Anyway, I landed at Harvard, with 150 other managers, directors, army commanders, bureaucrats, from 55 countries, to school for eight weeks.
The first surprise: Young clergyman John Harvard, whose name the university bears, did not donate much money; he bequeathed £779 (50 per cent of his estate), but 400 books! Thus, the Harvard monogram proclaims, "Books Tell The Truth!"
The second surprise: Harvard is a monastery! Wake up at 5.30 am, exercise; breakfast at 7 am, classes from 8 am to 4 or 5 pm. Dinner at 6.30 pm. Then, living-group homework between 8 and 11 pm. Later, return to your room to revise the next day's case studies.
Certainly the professors were brilliant. Professor Yoffie taught us to encompass the strategy of mega corporations like Microsoft in one simple line. Professor Furhan guided us through labyrinths of international finance.
Dean Light and Nobel laureate Robert Merton explicated the causes leading to the financial meltdown. Professor Vietor reduced complex country budgets to ordinary balance sheets. "Identifying a consumer need is the seed of successful businesses," said professor Quelch. Professor Nabil unraveled the mysteries of hedge funds.
To sleep five hours was a pure vision. Weekends involved incremental classes, meetings, working-dinners. Professor Tushman used case studies on Nike, Airbus and Wal-Mart to usher reality in class. We read cases during mealtimes, in taxis, and even at the barbers'! It was an intravenous injection of concentrated knowledge.
Professor Kotter lectured a day on leadership, and counseled that though we may learn 7,000 new ideas at the course, on return we should focus on just two. His ultimate warning was: "If I meet you at some airport, five years hence, I will only ask you, 'What are you doing in your life?'"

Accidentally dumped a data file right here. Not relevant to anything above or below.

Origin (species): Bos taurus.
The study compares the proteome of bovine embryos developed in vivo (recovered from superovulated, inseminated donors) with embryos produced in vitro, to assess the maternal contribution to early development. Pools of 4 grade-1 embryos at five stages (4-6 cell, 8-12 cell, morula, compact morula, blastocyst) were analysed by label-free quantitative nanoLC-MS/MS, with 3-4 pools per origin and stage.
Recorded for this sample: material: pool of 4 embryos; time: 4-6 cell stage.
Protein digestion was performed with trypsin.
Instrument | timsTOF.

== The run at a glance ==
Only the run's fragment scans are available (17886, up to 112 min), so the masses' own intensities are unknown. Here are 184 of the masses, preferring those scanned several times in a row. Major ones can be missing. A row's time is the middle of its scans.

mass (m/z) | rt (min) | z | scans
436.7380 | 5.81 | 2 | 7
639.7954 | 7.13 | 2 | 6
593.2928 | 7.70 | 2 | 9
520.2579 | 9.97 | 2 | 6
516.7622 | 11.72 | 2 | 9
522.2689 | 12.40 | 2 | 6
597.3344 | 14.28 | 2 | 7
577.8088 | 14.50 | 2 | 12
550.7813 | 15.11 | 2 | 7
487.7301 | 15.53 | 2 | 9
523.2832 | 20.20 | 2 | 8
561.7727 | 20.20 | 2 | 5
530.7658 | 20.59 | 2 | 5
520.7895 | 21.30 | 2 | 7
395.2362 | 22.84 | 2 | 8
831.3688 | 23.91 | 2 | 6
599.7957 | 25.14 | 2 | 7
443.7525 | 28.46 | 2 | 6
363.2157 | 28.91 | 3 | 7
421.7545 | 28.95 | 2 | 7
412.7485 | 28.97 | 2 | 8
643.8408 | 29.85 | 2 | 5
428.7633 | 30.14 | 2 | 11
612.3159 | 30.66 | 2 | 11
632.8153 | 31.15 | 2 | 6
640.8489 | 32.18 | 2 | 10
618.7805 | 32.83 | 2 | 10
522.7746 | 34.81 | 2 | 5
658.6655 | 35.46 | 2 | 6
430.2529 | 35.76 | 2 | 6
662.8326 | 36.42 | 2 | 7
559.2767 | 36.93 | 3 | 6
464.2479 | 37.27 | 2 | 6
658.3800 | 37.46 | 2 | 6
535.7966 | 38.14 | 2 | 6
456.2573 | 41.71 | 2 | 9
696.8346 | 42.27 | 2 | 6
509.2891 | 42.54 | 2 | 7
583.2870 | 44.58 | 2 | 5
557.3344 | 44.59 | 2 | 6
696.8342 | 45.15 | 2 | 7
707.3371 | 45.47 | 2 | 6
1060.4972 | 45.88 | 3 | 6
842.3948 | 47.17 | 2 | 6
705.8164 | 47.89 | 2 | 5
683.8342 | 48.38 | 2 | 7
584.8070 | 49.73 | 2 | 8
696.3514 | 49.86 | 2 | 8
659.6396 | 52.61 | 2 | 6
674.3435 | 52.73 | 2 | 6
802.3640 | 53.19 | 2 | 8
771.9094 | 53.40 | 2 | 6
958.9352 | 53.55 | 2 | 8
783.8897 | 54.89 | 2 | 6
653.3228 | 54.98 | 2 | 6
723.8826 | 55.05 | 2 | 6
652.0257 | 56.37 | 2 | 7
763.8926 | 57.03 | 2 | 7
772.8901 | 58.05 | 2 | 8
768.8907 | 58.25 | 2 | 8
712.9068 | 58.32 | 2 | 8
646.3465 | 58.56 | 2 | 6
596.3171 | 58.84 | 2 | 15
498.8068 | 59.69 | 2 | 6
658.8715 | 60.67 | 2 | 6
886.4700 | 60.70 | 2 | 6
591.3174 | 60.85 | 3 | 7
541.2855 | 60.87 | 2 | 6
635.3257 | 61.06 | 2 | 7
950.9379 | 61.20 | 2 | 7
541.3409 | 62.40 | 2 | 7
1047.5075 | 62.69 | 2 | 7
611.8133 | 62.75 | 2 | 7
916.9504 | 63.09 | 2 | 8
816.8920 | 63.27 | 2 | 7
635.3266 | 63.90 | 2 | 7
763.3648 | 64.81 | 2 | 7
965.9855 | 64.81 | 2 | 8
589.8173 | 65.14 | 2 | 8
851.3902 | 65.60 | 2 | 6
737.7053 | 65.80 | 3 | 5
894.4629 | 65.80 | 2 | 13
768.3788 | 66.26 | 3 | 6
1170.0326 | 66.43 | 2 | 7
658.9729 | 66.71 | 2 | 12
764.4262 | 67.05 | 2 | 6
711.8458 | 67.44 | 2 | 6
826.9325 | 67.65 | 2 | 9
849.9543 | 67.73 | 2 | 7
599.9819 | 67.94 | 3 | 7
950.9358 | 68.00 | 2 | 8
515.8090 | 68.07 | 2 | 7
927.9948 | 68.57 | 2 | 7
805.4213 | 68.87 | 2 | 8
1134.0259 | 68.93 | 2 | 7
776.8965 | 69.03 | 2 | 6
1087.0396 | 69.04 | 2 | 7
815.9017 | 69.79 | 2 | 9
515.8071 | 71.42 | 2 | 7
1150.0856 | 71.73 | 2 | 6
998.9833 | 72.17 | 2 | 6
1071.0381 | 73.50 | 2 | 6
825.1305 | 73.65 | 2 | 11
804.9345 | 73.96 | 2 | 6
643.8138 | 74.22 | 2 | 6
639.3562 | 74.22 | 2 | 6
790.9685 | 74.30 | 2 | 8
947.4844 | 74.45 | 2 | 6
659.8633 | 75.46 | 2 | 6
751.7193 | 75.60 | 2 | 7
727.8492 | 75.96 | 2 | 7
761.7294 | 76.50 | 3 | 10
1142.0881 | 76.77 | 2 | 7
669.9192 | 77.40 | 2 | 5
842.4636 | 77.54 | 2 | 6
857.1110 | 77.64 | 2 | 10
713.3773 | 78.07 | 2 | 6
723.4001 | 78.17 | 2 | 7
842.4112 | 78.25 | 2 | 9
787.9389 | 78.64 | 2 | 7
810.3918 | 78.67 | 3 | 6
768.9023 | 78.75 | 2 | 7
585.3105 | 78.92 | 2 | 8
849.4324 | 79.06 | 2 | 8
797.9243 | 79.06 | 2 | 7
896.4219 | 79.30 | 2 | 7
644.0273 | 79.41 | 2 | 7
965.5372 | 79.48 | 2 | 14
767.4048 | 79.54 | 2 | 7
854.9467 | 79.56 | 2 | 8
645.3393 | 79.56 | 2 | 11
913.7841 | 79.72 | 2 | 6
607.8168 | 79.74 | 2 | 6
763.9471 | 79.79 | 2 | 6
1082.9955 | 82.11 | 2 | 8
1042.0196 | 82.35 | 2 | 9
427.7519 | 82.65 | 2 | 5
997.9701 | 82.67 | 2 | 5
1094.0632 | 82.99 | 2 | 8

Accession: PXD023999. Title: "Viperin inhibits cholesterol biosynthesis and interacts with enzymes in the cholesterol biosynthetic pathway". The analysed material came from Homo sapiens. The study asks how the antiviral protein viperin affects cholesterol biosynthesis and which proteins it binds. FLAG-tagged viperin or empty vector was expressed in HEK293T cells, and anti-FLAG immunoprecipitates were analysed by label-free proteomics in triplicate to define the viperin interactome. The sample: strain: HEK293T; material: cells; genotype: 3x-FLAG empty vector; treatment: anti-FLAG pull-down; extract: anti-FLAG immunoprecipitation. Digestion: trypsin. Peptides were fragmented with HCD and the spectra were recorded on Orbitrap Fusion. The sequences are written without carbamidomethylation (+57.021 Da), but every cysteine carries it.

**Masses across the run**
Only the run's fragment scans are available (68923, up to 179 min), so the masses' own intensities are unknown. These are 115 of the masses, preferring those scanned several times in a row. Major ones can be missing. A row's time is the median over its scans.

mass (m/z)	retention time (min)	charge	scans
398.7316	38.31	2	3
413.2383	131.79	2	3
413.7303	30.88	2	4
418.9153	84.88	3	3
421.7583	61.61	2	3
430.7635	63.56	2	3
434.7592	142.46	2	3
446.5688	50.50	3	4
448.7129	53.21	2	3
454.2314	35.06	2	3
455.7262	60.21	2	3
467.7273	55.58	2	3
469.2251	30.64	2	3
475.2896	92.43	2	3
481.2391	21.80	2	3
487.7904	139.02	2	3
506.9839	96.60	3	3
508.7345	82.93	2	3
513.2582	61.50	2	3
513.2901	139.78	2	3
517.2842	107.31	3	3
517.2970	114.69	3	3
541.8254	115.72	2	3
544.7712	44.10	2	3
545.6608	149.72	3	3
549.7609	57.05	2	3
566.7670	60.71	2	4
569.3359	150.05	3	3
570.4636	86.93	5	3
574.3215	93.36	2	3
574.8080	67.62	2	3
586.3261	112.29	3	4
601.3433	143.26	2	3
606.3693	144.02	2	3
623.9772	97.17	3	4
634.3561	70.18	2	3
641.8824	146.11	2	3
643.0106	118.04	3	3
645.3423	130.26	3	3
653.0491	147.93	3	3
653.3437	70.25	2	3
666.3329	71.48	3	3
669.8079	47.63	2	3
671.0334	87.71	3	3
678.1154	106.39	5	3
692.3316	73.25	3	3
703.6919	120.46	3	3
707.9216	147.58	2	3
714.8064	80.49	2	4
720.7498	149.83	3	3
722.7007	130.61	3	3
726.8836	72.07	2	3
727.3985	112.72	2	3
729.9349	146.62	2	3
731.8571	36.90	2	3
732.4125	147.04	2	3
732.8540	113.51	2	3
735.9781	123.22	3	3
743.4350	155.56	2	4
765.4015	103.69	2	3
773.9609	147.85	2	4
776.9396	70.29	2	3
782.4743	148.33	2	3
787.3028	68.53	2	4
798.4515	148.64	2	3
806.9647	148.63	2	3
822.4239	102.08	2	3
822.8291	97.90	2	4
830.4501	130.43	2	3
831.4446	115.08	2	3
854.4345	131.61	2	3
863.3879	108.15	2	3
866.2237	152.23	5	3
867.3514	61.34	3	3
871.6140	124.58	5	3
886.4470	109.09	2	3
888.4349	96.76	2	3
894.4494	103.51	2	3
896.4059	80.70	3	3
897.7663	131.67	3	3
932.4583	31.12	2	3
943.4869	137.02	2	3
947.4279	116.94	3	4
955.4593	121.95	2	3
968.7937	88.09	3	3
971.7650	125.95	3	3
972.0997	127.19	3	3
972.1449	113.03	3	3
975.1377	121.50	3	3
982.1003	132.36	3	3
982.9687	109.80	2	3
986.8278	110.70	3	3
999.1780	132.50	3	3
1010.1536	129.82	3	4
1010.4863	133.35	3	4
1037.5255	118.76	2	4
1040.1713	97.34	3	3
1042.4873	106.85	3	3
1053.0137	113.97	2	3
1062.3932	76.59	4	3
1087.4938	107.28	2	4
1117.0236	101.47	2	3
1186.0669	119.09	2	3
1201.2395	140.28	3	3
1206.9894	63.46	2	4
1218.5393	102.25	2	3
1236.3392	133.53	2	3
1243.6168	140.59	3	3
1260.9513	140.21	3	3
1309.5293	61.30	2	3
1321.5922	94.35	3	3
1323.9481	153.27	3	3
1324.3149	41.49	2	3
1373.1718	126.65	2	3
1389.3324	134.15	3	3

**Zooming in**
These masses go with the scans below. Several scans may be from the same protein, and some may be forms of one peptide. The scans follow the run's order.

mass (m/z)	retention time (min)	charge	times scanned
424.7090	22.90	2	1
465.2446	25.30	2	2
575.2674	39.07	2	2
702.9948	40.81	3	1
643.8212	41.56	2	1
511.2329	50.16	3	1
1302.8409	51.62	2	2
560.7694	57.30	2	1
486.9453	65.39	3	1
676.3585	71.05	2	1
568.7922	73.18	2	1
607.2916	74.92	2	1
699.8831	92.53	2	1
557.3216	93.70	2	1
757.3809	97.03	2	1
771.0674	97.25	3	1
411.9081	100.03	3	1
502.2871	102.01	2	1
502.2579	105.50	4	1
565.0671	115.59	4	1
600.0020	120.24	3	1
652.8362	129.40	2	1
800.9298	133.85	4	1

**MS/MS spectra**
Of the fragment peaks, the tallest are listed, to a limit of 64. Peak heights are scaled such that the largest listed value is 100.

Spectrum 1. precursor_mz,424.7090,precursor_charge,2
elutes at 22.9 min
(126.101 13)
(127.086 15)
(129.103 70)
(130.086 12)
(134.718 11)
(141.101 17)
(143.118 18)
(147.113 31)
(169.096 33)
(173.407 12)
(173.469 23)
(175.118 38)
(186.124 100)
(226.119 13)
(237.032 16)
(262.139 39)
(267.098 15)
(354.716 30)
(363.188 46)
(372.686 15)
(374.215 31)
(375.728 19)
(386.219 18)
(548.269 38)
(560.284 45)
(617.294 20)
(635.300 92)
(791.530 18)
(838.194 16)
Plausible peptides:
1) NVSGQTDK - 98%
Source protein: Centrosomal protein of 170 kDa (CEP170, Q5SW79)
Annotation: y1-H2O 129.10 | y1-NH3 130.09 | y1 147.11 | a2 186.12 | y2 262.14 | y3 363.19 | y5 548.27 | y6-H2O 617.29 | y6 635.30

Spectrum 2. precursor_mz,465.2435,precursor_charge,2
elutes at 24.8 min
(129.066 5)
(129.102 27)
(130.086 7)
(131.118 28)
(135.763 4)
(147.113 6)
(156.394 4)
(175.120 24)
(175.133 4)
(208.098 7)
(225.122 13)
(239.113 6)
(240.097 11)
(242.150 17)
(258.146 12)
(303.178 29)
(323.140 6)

That was the pivotal lesson: What are we doing with our lives? Do we matter in the lives of the poor, weak, embattled? Marketing, finance and production teach us to sell shampoo, shoe polish, shaving cream. But is that our principal goal in life? How do we build a better community, and become leaders who make a difference?
Five weeks and 2,500 pages later, my eyes were red and swollen. I would sneak out and take long walks in the lush, manicured lawns of the campus, dodging darting squirrels and turkeys. It was fall time, dry brown leaves fluttered in the cold, freezing breeze. I ruminated on why some companies turned monolithic, others atrophied.
We pondered how our lives could have been, had we come to Harvard earlier. Harvard is a factory, producing presidents for countries and corporations John Kennedy, Bill Gates, Rahul Bajaj, to name a few. Harvard is flush with endowments of $38.7 billion in the treasury. Its mahogany classrooms, carpets, art, living rooms, symposium halls would rate it a seven-star school.
In eight weeks, 150 students from multifarious continents stayed interwoven into a stout community. We willingly gave up preferred pleasures to keep the team bonded. The minds exercised, but the hearts ruled. We knew we could lean on each other, anytime, anywhere.
Eight weeks and 900 hours of hard academic labour forged us into caring friends and alumni. I fantasised: cluster/insulate leaders like Obama, Brown, Bin-Laden, Manmohan, Zardari, Ahmadinejad, Peres, under a roof for two months to hammer out a "Peace Plan World 2009". The Harvard Advanced Management module of work might deliver.
Folklore builds institutions. The myth around this programme is that, on completion, 60 per cent of the participants change jobs and 20 per cent change partners.
On my return, Patricia queried, "Have you been transformed? Are you promoted? What are your plans?"
I replied, "My plan is to sleep. I suffer from 'acute sleep-deficiency'. Then, I will labour five years to return my bank loan of $70,000 for my management pilgrimage."
"Professor Kotter will be desperately disappointed in you," she ruled. Perhaps.
Rajendra K Aneja is the chief executive officer of a food company in Dubai.